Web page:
Write sentences and fragments on the board. A cat ran up a tree. Jack skipped up the hill.
Super Sentences with two freebies! I've been working on improving sentence structure and sentence fluency lately. I started by doing a bunch of mini lessons about complete vs.
I'd write a sentence on the board and students would decide if it was complete. We'd look for the subject who or what and then see if the sentence includes a verb what the subject did. Here is an example of an assignment we would do to practice this skill: I cleaned this page up a bit.
After my students had a good understanding of complete vs. Now I'd ask, "Is it a sentence?
I wrote a very simple, but complete sentence. We found the subject the catand what the cat did jumped to make sure it was a complete sentence. Then we worked on making it a super sentence. I cut the sentence apart so each word was separated.
Then I got out the sticky note sentence strips.
As a group, we brainstormed words we could use to describe cat. Then we worked on a word that would describe how the cat jumped.
I love how a kid came up with instantly! I never would have come up with that one. After we had the sentence "The fluffy cat instantly jumped.
I don't want them to feel like every sentence needs to have that same structure adding where, when, etc. In this case, they still wanted to do more though!
I asked them to come up with ways to expand the sentence even more.
They came up with the rest where and why. The fluffy cat instantly jumped into the garbage can to chase a mouse. My students had SO much fun with this activity. We've made several other sentences like this, and they are always excited to work together to make it super. Now they love to share with each other when they make their own sentences into super sentences.
My students also make their own super sentences during centers. They use this sorting mat to help build their super sentence.plete japanese writing, writing plete sentences rubric, writing a plete sentence iep goal, writing a plete sentence lesson, writing plete sentences 3rd grade, writing the plete equation, writing plete paragraphs worksheets, writing molecular plete and net ionic equations, writing a plete sentence 1st grade, help writing plete sentences.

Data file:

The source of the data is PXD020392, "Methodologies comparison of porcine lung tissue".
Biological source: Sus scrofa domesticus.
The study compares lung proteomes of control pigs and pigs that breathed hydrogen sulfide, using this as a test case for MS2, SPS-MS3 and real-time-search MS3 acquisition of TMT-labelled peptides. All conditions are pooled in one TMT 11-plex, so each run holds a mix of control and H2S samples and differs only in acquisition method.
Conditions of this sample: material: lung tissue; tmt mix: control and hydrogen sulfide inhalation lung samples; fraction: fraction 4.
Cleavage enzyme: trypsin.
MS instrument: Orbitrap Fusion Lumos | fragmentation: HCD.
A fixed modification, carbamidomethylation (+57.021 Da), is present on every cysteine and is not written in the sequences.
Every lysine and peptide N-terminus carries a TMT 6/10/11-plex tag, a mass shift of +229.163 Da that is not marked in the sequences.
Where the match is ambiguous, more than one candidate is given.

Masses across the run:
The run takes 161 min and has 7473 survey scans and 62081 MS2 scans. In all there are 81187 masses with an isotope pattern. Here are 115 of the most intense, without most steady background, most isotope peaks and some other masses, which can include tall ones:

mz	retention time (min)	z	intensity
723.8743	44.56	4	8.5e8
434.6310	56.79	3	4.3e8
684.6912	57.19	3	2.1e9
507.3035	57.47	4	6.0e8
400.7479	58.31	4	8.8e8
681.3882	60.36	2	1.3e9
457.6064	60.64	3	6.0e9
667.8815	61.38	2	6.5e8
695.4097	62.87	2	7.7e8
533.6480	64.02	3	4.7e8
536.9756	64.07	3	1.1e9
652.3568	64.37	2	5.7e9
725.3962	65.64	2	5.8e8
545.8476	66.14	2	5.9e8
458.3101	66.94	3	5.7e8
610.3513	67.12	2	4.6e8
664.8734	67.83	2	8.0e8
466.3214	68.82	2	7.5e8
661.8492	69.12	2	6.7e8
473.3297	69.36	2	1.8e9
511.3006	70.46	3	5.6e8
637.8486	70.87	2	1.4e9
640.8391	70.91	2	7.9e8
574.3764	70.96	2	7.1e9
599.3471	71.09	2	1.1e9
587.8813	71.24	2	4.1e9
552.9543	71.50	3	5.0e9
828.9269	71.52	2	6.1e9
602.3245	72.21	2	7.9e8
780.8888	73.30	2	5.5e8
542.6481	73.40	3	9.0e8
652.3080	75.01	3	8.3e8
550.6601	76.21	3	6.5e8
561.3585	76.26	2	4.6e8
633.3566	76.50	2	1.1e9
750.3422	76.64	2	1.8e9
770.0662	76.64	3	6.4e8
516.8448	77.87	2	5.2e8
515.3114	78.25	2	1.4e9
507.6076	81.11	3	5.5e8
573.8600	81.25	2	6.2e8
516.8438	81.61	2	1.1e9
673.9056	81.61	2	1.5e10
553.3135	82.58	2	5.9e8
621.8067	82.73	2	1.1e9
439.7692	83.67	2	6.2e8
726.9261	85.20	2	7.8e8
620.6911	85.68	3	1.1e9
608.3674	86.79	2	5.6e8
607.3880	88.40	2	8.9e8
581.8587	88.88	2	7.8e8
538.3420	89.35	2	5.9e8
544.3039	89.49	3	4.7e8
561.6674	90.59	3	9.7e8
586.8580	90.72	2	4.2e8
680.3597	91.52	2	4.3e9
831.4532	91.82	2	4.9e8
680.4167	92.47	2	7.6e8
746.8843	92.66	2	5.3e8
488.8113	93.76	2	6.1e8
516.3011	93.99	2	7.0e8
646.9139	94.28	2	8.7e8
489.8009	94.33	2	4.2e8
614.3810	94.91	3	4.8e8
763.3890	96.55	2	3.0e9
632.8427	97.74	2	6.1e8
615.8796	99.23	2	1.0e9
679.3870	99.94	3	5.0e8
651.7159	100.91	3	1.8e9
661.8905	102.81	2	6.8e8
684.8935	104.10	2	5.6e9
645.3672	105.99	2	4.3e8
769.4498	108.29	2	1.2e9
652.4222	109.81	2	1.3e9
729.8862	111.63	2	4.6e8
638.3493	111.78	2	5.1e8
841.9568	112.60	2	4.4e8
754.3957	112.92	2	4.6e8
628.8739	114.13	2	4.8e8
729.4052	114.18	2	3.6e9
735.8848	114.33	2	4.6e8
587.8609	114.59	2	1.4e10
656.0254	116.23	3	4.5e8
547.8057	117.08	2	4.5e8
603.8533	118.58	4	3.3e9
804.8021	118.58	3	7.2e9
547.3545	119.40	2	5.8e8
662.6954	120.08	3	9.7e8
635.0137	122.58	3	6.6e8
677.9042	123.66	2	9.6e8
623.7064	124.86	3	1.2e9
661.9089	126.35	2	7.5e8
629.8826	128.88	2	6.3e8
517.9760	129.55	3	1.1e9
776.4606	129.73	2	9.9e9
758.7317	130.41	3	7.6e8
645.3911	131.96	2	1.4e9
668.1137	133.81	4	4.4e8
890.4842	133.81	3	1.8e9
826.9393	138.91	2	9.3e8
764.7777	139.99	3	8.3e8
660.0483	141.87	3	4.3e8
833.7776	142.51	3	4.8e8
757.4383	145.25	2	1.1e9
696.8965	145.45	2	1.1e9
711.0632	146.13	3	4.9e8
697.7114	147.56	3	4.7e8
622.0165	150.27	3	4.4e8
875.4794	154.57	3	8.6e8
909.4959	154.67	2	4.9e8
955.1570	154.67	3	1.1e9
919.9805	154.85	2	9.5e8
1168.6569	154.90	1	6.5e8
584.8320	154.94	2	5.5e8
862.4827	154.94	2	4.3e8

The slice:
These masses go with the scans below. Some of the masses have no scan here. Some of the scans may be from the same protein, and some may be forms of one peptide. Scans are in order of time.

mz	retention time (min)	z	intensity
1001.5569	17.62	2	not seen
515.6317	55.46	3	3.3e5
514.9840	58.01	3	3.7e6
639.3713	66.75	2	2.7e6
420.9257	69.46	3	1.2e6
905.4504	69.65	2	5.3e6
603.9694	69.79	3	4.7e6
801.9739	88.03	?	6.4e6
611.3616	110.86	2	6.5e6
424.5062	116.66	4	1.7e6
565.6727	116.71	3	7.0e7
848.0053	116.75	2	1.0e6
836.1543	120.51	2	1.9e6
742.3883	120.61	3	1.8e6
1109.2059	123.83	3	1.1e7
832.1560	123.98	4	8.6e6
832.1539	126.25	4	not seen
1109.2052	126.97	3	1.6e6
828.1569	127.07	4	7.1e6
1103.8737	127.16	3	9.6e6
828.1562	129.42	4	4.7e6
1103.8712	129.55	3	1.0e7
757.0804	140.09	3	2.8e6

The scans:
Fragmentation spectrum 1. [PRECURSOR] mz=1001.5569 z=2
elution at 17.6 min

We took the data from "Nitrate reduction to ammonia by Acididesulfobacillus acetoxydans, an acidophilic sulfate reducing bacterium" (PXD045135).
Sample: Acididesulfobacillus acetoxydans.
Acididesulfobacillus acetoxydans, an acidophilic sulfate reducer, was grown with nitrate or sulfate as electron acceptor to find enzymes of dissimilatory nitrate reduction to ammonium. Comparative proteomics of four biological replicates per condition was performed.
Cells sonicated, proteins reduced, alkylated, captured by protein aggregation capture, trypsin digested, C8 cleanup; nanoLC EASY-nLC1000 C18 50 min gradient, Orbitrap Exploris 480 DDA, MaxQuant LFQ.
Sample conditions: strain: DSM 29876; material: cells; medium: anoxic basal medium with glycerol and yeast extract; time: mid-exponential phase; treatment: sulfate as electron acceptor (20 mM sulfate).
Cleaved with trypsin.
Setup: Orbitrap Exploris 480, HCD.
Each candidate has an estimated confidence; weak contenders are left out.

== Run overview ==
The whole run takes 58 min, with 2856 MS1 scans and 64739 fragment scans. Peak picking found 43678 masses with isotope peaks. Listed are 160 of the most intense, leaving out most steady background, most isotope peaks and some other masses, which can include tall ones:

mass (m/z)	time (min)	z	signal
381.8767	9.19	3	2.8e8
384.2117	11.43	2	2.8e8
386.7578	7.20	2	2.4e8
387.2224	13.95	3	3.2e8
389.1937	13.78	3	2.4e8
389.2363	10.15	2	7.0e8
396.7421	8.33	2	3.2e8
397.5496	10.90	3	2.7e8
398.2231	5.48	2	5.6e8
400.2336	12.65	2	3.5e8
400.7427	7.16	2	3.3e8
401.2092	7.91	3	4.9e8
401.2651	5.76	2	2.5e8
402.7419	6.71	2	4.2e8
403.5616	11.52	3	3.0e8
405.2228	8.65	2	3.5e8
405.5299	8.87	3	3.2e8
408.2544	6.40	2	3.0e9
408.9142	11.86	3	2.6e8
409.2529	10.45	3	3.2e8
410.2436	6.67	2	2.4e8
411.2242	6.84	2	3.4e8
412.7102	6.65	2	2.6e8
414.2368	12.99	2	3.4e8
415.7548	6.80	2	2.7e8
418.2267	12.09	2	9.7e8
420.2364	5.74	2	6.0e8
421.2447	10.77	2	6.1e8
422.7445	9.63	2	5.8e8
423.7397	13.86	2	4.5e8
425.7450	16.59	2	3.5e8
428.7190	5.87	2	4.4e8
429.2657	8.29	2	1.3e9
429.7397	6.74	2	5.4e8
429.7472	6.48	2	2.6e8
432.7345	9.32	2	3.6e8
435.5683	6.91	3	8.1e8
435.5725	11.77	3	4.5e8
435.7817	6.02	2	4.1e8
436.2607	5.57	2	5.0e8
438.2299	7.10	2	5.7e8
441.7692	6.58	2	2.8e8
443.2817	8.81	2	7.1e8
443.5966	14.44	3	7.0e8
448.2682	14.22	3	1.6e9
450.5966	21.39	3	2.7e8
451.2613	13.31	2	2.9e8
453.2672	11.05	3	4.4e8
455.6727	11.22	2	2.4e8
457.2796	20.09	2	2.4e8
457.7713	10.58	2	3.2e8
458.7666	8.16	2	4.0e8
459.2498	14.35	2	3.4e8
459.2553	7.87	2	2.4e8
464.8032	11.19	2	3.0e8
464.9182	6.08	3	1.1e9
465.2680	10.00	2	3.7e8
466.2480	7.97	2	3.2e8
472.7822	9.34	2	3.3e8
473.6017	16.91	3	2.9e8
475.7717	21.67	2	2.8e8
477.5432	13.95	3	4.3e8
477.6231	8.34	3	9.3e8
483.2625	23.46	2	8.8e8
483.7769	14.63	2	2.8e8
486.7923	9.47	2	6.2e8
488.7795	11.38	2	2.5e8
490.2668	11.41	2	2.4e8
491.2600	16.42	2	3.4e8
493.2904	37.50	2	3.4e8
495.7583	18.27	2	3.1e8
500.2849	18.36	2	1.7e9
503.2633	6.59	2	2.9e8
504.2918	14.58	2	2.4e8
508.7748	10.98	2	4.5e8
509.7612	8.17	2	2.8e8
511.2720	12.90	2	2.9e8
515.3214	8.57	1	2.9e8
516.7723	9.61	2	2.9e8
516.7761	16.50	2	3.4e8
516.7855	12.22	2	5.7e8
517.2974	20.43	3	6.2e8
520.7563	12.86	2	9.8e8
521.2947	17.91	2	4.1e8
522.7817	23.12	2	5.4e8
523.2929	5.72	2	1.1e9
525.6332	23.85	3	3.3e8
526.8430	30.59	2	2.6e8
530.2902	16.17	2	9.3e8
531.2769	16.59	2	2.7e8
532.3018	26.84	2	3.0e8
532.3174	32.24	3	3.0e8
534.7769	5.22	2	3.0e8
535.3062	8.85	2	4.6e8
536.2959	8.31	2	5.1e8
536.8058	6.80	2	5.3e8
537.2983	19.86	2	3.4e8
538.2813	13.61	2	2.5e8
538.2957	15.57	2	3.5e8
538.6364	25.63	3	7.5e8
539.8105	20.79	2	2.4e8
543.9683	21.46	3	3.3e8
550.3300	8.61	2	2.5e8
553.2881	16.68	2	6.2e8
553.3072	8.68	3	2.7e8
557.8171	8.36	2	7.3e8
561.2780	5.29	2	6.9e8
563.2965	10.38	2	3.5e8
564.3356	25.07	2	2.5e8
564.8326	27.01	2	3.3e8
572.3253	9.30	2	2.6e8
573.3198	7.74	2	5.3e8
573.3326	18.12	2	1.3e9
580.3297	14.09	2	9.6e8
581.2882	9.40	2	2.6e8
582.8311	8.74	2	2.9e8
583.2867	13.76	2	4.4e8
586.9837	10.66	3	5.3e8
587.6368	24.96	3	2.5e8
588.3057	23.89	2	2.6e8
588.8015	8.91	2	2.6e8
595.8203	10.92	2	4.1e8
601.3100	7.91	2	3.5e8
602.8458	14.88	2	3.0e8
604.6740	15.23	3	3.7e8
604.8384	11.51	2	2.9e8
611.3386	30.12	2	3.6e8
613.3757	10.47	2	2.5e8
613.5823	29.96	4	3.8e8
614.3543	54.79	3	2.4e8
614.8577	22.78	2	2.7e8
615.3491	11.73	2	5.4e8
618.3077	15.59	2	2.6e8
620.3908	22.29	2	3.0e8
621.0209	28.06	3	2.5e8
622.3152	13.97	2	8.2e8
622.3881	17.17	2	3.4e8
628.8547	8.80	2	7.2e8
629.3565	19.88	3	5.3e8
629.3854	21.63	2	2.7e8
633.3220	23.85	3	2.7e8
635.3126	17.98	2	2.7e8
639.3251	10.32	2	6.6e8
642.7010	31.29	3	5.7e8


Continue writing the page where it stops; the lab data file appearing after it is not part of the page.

First Grade Writing Worksheets. Set your little learner up for writing success with first grade writing worksheets! Our worksheets are created by teaching professionals and designed to give your child the skills practice and inspiration necessary to take them far.
Writing Sentences Worksheets Once your child masters the basics of constructing a sentence, he needs to learn about the complex rules that govern writing a sentence. The first thing he needs to know is that a sentence starts with a capital letter, ends with .
With Addition Sentences within 10 Worksheet, students learn to represent addition as addition sentences, using symbols and numbers. An addition sentence is a number sentence or simply an equation used to express addition.
1st Grade: Sentence Fluency Lesson • Building Complete Sentences • Starting Sentences in Different Ways • Varying Sentence Lengths • Making Smooth-Sounding Sentences Materials: • a copy of Whales Passing by Eve Bunting • projection of Key Qualities of the Sentence Fluency Trait • Different Beginnings Printable sheet for each student.
By the end of first grade, most children have developed a sight word vocabulary. In fact, our curriculum strives to have children read and spell sight words correctly by the end of first grade. In addition, they should be able to write independently using simple and compound sentences.